“We have been living in Maidhar for long but we don’t have the citizenship certificate. A few years ago, a high level team came and distributed the citizenship certificate to us and many others. We were happy for having a citizenship certificate then. Now, officials are saying that the current act bars citizenship certificate for our offspring. My granddaughter passed 12 class and she wanted to apply for a government job but she does not have the citizenship certificate,” said Rishidev. “If my granddaughter, who was born here and grew up in this country cannot get the citizenship, what is the use of my citizenship certificate?”


Majority of residents of a Mushar settlement of Lalbandi Municipality, Ward No 5, of Sarlahi District, too do not have the citizenship certificate. With generations living in the area down the centuries, being born and growing up here, they are yet to claim the services provided by the government.

Although twenty-two year old Hema Majhi, a mother of two, is a testimony to the transformation in Lalbandi, her family life remains the same. Along with Majhi, other neighbors have been living in a public land near river and annually they have to shift from place to place to escape floods. However, they are always declared ineligible for government’s relief package.

With no landownership certificate, they are not getting the citizenship certificate. As they don’t have citizenship certificate, they are unable to enjoy the services provided by the government.

“Of course, our property and houses were destroyed by floods and we were made homeless. We have to wait till an NGO comes to support us.”

While walking on the embankment of the river, where shelters are under construction, and families are in temporary housing, one can see the areas affected by the floods. It is also easy to see how people were compelled to defecate openly. Inhabitants often complain of snake and insect bites within their makeshift embankment homes. Twenty-five Mushar families have suffered increased chances of disease transmission from such open excreting.

Jakshi Jhangar, 45, a resident of Naharatole of Rangeli Municipality, Ward No 2, does not own a piece of land and citizenship certificate and has been living on public property for decades.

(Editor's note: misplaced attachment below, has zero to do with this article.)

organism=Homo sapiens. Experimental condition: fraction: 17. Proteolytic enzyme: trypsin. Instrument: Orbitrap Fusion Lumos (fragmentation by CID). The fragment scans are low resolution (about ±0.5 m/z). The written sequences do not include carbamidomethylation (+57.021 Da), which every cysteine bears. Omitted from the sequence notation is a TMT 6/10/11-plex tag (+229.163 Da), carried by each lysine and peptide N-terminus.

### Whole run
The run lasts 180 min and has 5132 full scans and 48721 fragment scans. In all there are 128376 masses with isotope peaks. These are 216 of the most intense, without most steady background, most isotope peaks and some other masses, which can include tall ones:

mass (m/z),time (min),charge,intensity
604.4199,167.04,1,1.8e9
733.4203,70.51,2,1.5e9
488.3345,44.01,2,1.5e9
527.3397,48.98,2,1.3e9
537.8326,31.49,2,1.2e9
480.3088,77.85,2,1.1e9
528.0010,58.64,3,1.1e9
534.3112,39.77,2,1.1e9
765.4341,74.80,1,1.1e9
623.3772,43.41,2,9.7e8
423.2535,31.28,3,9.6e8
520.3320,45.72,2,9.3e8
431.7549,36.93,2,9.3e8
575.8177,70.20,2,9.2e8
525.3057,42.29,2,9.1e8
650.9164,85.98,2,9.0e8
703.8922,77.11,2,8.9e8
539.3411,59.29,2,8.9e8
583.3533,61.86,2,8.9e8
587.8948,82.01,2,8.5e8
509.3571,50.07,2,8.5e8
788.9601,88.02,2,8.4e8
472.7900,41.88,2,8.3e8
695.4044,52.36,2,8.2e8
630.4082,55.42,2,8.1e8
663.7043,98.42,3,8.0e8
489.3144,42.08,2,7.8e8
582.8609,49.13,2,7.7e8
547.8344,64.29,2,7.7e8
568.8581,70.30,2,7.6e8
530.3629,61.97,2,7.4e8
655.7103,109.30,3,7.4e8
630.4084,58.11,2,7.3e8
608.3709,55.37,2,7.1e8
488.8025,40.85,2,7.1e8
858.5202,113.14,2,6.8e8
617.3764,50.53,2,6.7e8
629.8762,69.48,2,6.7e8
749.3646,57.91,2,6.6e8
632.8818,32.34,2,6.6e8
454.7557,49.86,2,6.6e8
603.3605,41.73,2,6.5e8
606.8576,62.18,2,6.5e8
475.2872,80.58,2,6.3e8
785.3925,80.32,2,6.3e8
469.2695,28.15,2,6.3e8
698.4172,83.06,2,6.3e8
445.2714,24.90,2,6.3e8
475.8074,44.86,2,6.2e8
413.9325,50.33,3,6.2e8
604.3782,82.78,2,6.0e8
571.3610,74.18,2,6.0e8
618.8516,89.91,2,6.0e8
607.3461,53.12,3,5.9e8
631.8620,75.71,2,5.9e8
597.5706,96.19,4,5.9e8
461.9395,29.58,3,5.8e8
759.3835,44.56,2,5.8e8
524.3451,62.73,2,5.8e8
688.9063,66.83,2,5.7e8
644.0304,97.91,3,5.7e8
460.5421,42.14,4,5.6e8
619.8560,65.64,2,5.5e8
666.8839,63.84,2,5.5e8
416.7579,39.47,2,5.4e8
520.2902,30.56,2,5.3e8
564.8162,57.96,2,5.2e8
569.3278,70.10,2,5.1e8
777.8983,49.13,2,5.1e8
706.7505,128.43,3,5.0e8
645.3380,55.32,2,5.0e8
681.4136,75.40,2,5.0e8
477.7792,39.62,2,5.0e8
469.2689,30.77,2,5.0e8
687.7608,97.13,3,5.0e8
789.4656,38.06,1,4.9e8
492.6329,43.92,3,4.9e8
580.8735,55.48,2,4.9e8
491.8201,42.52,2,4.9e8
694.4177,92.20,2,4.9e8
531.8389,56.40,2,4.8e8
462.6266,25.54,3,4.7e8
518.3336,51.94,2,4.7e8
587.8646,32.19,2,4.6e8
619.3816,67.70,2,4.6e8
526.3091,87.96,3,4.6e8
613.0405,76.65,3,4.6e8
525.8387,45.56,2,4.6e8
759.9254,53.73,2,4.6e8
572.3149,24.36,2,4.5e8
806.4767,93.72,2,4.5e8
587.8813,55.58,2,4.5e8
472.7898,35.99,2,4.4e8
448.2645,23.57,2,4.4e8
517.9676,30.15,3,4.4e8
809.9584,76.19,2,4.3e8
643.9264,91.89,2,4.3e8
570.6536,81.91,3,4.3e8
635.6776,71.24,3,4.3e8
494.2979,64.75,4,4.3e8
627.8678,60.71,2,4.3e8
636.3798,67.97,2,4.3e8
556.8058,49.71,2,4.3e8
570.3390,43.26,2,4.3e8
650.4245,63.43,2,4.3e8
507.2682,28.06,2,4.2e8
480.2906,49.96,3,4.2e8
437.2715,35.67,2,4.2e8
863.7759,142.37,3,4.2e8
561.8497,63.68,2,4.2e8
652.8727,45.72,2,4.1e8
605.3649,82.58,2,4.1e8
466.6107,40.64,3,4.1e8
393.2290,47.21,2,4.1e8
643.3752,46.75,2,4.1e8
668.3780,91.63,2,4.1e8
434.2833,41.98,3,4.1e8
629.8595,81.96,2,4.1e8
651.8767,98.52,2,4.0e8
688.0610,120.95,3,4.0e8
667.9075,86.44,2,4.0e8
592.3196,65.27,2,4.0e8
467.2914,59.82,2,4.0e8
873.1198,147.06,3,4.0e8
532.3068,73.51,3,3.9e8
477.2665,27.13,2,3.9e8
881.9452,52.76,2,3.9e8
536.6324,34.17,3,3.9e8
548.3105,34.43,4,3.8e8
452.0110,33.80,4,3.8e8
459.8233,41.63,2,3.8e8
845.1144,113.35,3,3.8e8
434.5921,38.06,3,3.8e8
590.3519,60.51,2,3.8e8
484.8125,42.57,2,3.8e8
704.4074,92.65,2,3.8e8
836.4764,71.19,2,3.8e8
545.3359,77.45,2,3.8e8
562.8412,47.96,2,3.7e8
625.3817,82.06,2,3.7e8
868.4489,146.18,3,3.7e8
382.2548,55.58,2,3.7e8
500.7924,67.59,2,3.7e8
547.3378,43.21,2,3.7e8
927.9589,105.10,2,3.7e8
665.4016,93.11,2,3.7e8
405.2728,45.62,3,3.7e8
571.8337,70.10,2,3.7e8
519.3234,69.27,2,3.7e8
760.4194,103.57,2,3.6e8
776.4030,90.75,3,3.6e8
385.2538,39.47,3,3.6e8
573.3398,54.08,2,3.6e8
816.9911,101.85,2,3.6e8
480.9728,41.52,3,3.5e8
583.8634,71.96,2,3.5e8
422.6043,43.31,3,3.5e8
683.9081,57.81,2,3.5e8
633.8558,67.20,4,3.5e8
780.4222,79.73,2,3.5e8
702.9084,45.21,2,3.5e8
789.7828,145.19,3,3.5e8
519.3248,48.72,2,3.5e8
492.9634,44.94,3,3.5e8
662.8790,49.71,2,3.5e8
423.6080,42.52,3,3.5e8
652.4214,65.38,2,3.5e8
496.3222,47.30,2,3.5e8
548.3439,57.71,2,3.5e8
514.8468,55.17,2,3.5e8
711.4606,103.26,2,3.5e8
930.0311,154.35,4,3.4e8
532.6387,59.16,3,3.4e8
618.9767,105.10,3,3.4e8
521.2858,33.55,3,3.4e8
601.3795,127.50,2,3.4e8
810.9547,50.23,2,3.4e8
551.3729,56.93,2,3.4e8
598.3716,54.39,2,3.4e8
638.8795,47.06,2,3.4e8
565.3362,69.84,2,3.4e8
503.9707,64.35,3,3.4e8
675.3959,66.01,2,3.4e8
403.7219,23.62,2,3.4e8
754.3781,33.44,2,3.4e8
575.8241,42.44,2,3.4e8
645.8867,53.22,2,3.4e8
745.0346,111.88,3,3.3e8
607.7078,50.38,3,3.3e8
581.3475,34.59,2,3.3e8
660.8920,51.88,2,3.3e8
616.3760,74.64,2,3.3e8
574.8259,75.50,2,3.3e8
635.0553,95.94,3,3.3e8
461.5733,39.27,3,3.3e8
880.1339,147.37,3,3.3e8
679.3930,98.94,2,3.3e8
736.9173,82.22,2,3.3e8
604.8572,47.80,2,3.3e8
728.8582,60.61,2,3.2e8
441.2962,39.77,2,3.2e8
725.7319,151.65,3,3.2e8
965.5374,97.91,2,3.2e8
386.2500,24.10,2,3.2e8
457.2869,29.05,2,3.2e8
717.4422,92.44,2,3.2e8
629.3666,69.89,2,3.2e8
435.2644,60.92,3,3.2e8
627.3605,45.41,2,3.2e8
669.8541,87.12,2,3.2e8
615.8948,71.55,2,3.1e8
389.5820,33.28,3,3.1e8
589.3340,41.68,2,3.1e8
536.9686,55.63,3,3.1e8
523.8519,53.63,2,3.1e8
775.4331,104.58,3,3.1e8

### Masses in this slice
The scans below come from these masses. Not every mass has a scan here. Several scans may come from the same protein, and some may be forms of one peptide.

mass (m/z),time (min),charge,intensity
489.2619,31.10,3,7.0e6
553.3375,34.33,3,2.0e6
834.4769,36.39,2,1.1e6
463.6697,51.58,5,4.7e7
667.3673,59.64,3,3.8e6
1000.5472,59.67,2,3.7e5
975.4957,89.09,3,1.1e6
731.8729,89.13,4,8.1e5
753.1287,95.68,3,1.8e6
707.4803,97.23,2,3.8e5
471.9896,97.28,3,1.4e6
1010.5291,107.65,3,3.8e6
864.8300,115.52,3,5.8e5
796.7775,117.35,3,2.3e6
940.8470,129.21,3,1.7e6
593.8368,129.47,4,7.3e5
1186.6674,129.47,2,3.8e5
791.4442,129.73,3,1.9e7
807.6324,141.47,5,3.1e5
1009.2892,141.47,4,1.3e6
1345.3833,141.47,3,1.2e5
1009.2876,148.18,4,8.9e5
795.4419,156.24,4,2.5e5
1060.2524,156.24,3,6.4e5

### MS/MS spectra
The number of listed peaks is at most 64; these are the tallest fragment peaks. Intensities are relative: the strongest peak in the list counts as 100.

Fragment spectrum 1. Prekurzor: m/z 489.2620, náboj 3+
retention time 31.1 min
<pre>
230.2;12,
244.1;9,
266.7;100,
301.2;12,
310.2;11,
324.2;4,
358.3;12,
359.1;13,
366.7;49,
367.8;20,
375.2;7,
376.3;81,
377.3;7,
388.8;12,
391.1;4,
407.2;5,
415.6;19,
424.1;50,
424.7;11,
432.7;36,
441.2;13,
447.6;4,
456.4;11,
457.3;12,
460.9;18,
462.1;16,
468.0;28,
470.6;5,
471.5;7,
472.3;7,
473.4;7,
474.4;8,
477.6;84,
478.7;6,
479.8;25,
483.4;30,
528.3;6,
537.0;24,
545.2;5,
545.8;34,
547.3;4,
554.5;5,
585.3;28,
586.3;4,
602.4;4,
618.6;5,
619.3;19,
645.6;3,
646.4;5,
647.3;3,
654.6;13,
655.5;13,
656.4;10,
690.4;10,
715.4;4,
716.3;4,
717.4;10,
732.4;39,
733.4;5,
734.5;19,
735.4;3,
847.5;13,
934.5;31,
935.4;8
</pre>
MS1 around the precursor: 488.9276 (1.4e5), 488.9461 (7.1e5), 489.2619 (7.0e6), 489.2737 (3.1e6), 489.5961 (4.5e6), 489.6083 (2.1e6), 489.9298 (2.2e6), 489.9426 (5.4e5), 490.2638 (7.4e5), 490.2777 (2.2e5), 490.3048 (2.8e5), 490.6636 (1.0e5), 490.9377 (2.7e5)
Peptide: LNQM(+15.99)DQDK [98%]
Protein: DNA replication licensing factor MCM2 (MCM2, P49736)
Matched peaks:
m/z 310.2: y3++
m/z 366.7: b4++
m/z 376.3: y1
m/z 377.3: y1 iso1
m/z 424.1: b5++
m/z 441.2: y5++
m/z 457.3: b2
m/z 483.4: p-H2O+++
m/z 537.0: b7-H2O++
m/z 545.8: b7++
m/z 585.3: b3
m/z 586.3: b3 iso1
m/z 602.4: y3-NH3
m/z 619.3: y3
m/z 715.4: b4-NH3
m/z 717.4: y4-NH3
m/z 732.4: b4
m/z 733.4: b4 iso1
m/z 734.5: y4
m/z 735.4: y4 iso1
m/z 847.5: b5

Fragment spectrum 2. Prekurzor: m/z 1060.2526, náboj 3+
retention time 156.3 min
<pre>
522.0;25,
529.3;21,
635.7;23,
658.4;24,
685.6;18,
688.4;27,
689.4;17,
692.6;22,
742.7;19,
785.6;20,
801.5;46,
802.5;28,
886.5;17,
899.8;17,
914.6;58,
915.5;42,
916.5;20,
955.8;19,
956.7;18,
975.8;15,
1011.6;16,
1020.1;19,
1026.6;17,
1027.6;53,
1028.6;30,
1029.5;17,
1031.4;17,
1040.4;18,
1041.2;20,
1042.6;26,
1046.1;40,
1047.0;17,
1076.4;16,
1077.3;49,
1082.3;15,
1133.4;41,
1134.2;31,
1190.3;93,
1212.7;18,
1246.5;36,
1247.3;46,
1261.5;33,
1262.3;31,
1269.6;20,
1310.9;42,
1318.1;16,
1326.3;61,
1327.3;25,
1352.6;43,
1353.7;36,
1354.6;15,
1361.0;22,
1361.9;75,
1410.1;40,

“I have visited local ward several times but they always said that my evidences were not enough to claim citizenship certificate. I don’t know what the officials want more as we were born here and grew up here,” asked Jhangar.

These are the tips of the iceberg of Nepalese citizens without citizenship certificate. Tens of thousands of marginalized communities in southern flood prone areas have been living as stateless citizens, having no access to state’s services.

Nepal’s civil service and persons in politics and civil service are so biased that they don’t see the humanitarian situation of these voiceless marginalized communities. Dominated by migrants from hills, Indian state of Assam, Shilong, Bangladesh and other parts of India, margianlised sons of the soil are homeless and stateless.

Lawyers argue that one cannot be declared stateless just on the ground that he or she has not secured a citizenship certificate. Everyone born in Nepal with the commencement of constitution of Nepal 2019 can claim a domicile citizenship certificate. Our constitution says 2019 is the cut-off date for citizenship certificate. “As just one doesn’t have citizenship certificate, state cannot say you are stateless. The duty of the state is to investigate who were born here and who have been staying in Nepal and issued the citizenship certificate if they were born in Nepal,” said a senior advocate.